Maybe it's just me, but I don't think 5 / 2 * 6 equals 10. Depending on if this is integer math or floating point math then the result is either 12 or 15. Was this what the result actually was or did you write it down wrong?

You're quite right - I meant 5 / 3 * 6, not 5 / 2 * 6. Sorry. 5 / 3 * 6 = 10.

Quote:
 Anyway, perhaps you could explain the way the particles are meant to be output a little better without taking into account the lifetime. Say there's an infinite lifetime but a definate beginning that we can observe. Let us call this time 0. You want 5 particles to be output every 2 seconds. Do you want this spread out over the 2 seconds? That is, a particle at time = 0, time = 0.4, time = 0.8, time = 1.2, time = 1.6 and then repeat for time = 2.0, etc? Do you want a spurt of 5 particles at time = 0 and another spurt at time = 2?
Right now I am considering a burst of particles every few seconds, as I figure this way all situations can be implemented (e.g., 5 partices emitted over 2 seconds would just be 1 particle every 0.4 seconds).

In my thinking, the maximum number of particles that can exist in the system should be a multiple of the number emitted at each period, since groups of particles have the same lifetime (they are born and die together as a single unit.) In the case of a period falling on the end of a lifetime (that is, when we are to both create a new set of particles and kill of a previous set), the system will kill the particles first and reuse them in the creation process. This is why when we are emitting 5 particles every 3 seconds with a lifetime of 6 seconds, we will only ever have a maximum of 10 particles on the go (5 are created at 0s, 5 are created at 3s, first 5 are destroyed at 6s, 5 are created at 6s, etc)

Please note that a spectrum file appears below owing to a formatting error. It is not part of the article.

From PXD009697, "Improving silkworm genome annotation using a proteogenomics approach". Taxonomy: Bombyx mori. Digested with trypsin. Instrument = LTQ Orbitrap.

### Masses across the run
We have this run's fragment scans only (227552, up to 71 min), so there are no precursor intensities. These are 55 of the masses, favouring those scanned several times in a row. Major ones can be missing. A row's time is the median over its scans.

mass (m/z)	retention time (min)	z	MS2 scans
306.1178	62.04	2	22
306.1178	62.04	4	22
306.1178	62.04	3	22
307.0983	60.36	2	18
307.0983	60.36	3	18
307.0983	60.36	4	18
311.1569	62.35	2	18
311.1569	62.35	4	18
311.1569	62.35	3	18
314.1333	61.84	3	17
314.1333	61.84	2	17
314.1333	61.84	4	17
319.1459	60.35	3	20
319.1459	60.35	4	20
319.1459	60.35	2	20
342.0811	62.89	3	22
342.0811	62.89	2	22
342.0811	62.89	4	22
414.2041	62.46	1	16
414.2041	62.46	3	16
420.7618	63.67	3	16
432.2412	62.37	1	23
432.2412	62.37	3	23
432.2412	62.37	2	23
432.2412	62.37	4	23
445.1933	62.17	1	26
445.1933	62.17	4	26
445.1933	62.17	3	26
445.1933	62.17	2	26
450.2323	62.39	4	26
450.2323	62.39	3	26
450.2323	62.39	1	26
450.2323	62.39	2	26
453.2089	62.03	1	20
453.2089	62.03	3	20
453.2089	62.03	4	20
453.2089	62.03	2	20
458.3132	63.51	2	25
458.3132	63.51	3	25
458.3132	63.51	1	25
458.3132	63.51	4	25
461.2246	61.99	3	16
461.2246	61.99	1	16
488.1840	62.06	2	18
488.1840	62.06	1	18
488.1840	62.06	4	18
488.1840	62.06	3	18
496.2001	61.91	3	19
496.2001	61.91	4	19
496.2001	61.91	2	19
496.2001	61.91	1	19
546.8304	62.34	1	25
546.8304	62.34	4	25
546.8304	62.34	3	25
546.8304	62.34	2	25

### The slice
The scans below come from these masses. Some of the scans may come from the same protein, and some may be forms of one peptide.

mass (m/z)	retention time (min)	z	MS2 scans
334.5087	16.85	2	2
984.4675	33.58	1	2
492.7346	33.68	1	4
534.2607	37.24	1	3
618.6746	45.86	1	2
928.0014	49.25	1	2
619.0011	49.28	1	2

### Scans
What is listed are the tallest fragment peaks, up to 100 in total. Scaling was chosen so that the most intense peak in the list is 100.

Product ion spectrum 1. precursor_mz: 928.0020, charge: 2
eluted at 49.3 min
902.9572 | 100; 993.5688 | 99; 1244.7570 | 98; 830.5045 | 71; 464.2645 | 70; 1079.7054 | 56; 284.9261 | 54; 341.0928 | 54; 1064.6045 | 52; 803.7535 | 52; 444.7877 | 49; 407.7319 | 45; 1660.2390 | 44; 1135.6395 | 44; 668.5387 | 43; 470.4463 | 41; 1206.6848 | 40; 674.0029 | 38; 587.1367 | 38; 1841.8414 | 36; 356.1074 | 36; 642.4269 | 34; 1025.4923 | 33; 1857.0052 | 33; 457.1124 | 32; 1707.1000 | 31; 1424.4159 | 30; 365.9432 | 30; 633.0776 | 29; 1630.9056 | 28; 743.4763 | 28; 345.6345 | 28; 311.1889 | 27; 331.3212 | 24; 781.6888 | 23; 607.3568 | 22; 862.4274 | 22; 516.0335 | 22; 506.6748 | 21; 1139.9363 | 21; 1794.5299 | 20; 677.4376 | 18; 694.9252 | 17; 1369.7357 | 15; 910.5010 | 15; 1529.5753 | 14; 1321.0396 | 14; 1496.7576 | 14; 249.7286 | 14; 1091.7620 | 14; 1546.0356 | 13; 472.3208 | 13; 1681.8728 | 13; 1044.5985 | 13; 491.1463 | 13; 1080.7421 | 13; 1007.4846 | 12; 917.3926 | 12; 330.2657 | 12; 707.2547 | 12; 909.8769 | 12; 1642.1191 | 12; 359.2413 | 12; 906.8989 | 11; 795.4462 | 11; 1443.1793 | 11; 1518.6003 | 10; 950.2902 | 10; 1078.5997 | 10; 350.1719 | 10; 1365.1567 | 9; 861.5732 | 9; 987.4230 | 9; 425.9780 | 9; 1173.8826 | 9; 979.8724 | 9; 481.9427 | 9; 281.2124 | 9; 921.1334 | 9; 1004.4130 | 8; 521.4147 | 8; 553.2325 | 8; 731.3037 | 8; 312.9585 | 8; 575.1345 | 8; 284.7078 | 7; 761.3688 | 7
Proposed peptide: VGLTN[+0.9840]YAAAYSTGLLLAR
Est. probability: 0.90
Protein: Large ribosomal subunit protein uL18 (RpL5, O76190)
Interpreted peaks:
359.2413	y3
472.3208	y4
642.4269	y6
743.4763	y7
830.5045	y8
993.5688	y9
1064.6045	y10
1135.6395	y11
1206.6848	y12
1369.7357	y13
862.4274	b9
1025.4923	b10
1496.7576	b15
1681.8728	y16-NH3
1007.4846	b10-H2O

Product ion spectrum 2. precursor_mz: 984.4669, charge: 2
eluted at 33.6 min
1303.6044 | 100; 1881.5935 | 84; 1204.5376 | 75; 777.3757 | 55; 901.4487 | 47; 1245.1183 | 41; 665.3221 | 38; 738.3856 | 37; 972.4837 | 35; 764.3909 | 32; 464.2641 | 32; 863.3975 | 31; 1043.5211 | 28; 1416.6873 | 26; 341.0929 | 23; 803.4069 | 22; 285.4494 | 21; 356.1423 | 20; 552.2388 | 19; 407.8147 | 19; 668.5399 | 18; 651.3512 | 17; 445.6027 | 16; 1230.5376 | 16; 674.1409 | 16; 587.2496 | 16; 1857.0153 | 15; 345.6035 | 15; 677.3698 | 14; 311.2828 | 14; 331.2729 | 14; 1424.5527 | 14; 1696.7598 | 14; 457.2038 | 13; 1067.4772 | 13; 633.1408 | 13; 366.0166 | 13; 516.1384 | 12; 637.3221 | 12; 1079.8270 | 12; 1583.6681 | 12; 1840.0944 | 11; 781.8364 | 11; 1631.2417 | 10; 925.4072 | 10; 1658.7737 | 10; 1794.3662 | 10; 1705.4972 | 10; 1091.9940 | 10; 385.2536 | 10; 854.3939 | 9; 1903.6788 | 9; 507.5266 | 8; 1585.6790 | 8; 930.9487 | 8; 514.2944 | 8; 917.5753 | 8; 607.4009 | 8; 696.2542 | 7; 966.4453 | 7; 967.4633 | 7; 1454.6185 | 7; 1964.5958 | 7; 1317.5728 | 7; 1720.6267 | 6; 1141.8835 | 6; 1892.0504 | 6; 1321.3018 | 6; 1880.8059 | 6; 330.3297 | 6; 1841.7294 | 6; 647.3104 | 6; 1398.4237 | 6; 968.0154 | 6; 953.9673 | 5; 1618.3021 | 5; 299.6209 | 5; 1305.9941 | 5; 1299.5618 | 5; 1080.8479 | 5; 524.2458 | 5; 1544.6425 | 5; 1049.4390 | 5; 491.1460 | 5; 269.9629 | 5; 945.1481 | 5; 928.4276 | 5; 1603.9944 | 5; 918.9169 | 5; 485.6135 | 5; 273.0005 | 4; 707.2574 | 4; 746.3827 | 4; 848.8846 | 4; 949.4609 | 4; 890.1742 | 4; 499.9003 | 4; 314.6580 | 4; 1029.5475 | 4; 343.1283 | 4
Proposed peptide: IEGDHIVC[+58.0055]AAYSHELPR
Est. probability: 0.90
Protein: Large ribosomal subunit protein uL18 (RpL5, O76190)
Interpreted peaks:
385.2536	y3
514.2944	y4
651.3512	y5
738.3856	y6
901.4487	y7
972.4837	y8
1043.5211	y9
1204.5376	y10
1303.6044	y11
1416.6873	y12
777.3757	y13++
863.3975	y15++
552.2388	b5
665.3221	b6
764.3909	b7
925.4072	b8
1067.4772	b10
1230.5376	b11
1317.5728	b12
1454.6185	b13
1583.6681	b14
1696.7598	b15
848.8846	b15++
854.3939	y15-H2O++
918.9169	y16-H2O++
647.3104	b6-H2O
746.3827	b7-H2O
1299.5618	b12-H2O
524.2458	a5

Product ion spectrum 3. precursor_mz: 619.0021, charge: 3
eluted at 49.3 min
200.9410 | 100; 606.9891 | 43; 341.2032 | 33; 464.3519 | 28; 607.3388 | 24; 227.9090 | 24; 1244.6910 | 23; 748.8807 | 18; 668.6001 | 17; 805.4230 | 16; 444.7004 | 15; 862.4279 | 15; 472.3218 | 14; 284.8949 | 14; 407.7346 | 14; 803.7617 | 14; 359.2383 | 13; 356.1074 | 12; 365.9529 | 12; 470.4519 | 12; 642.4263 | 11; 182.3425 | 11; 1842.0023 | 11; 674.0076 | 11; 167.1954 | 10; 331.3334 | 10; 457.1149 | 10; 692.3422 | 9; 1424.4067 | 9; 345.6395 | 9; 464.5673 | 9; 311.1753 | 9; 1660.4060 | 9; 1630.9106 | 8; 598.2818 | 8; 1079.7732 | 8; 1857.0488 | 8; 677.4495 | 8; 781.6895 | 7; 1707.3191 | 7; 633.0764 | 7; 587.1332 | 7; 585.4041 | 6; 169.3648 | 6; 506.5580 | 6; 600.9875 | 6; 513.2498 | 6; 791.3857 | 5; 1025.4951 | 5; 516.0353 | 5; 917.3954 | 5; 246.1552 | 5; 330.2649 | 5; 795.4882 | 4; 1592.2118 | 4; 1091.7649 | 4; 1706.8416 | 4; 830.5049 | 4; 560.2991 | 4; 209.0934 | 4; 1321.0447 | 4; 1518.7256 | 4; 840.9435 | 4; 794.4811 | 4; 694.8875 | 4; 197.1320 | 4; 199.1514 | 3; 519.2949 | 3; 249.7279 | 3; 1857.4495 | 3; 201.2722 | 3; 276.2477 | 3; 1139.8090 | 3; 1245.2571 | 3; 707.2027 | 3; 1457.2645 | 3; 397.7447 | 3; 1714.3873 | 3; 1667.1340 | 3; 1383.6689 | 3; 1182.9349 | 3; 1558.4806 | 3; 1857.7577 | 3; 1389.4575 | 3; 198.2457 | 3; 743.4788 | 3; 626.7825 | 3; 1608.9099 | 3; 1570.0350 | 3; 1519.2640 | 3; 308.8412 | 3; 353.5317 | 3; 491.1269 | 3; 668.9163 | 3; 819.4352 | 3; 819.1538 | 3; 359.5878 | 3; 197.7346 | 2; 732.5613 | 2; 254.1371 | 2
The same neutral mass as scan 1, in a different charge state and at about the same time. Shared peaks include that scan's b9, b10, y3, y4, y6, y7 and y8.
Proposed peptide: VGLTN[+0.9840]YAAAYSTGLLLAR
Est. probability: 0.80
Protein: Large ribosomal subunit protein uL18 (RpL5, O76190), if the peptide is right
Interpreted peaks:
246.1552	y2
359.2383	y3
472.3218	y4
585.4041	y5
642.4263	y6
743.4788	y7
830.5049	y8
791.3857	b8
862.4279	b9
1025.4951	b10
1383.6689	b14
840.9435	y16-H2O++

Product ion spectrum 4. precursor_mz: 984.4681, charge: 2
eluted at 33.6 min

In other words, the maximum number of particles should be equal to

N particles emitted per period * Number of periods within one lifetime

Which I think is just (L / P) * N.

(7 / 2) * 4 = 14, but 14 is not a multiple of 4. And actually, now that I've taken a second look at how I was validating the max number of particles (explained in a bit,) I realize that 4 particles emitted every 2 seconds with a lifetime of 7 seconds should result in a max number of 16 particles at any one time, not 12.

I think I need to figure out the number of periods in one lifetime and multiply that by the number of particles. I thought I could compute the number of periods in one lifetime using (L + L % P):

((L + L % P) / P) * N

((7 + 7 % 2) / 2) * 4 = (8 / 2) * 4 = 16

((5 + 5 % 2) / 2) * 3 = (6 / 2) * 3 = 9

((6 + 6 % 3) / 3) * 5 = (6 / 3) * 5 = 10

This seems to be working so far, but when 5 particles are created every 3 seconds with a lifetime of 7 seconds:

((7 + 7 % 3) / 3) * 5 = (8 / 3) * 5 = 13.3333...

((L + L % P) / P) needs to be a whole number, so (L + L % P) should be a multiple of P...

This is the type of diagram I have been using to validate the equations:

L = 7, P = 2, N = 4

Thanks for the responses! I have this weird feeling, as if I'm on the right track and yet at the same time horribly off it..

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The number of periods in one lifetime, times the number of particles per spawn, should work.

One question is -- do you despawn particles before you spawn them? (you want to despawn before spawning if practical -- if impractical, the math changes)

Are you using fixed point of floating point math for spawning/despawning particles? Floating point math can cause some problems here. :) I'd advise fixed point math. (ie, measure particle lifetimes and spawn times in 1/1000th of a second, stored as an integer number of milliseconds, and avoid floating point).

Given a particle lifetime of N seconds and a spawn time of M seconds...

There is 1 spawn at time 0.
There is a second spawn at time M.
There is a third spawn at time 2M.
...
There is a kth spawn at time kM.

We are looking for the largest k such that kM < N < (k+1)M. Well, almost.

Actually, if we spawn before despawning:
kM <= N < (k+1)M
if we despawn before spawning:
kM < N <= (k+1)M.

And then the number of periods is k+1!

Now your job is to figure out a function that returns the right number.

Once you have done that function, test it -- build a little itty bitty test suite, and use the above equations to see if your algorithm works.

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Aha! It hit me last night, particularly this part:

Quote:
 ((L + L % P) / P) needs to be a whole number

Instead of trying to even L off with L % P, why not just call ceil on the entire fraction?

ceil(L / P) * N seems to be what I was looking for:

ceil(7 / 2) * 4 = 4 * 4 = 16

ceil(5 / 2) * 3 = 3 * 3 = 9

ceil(6 / 3) * 5 = 2 * 5 = 10

ceil(7 / 3) * 5 = 3 * 5 = 15

Thanks everyone!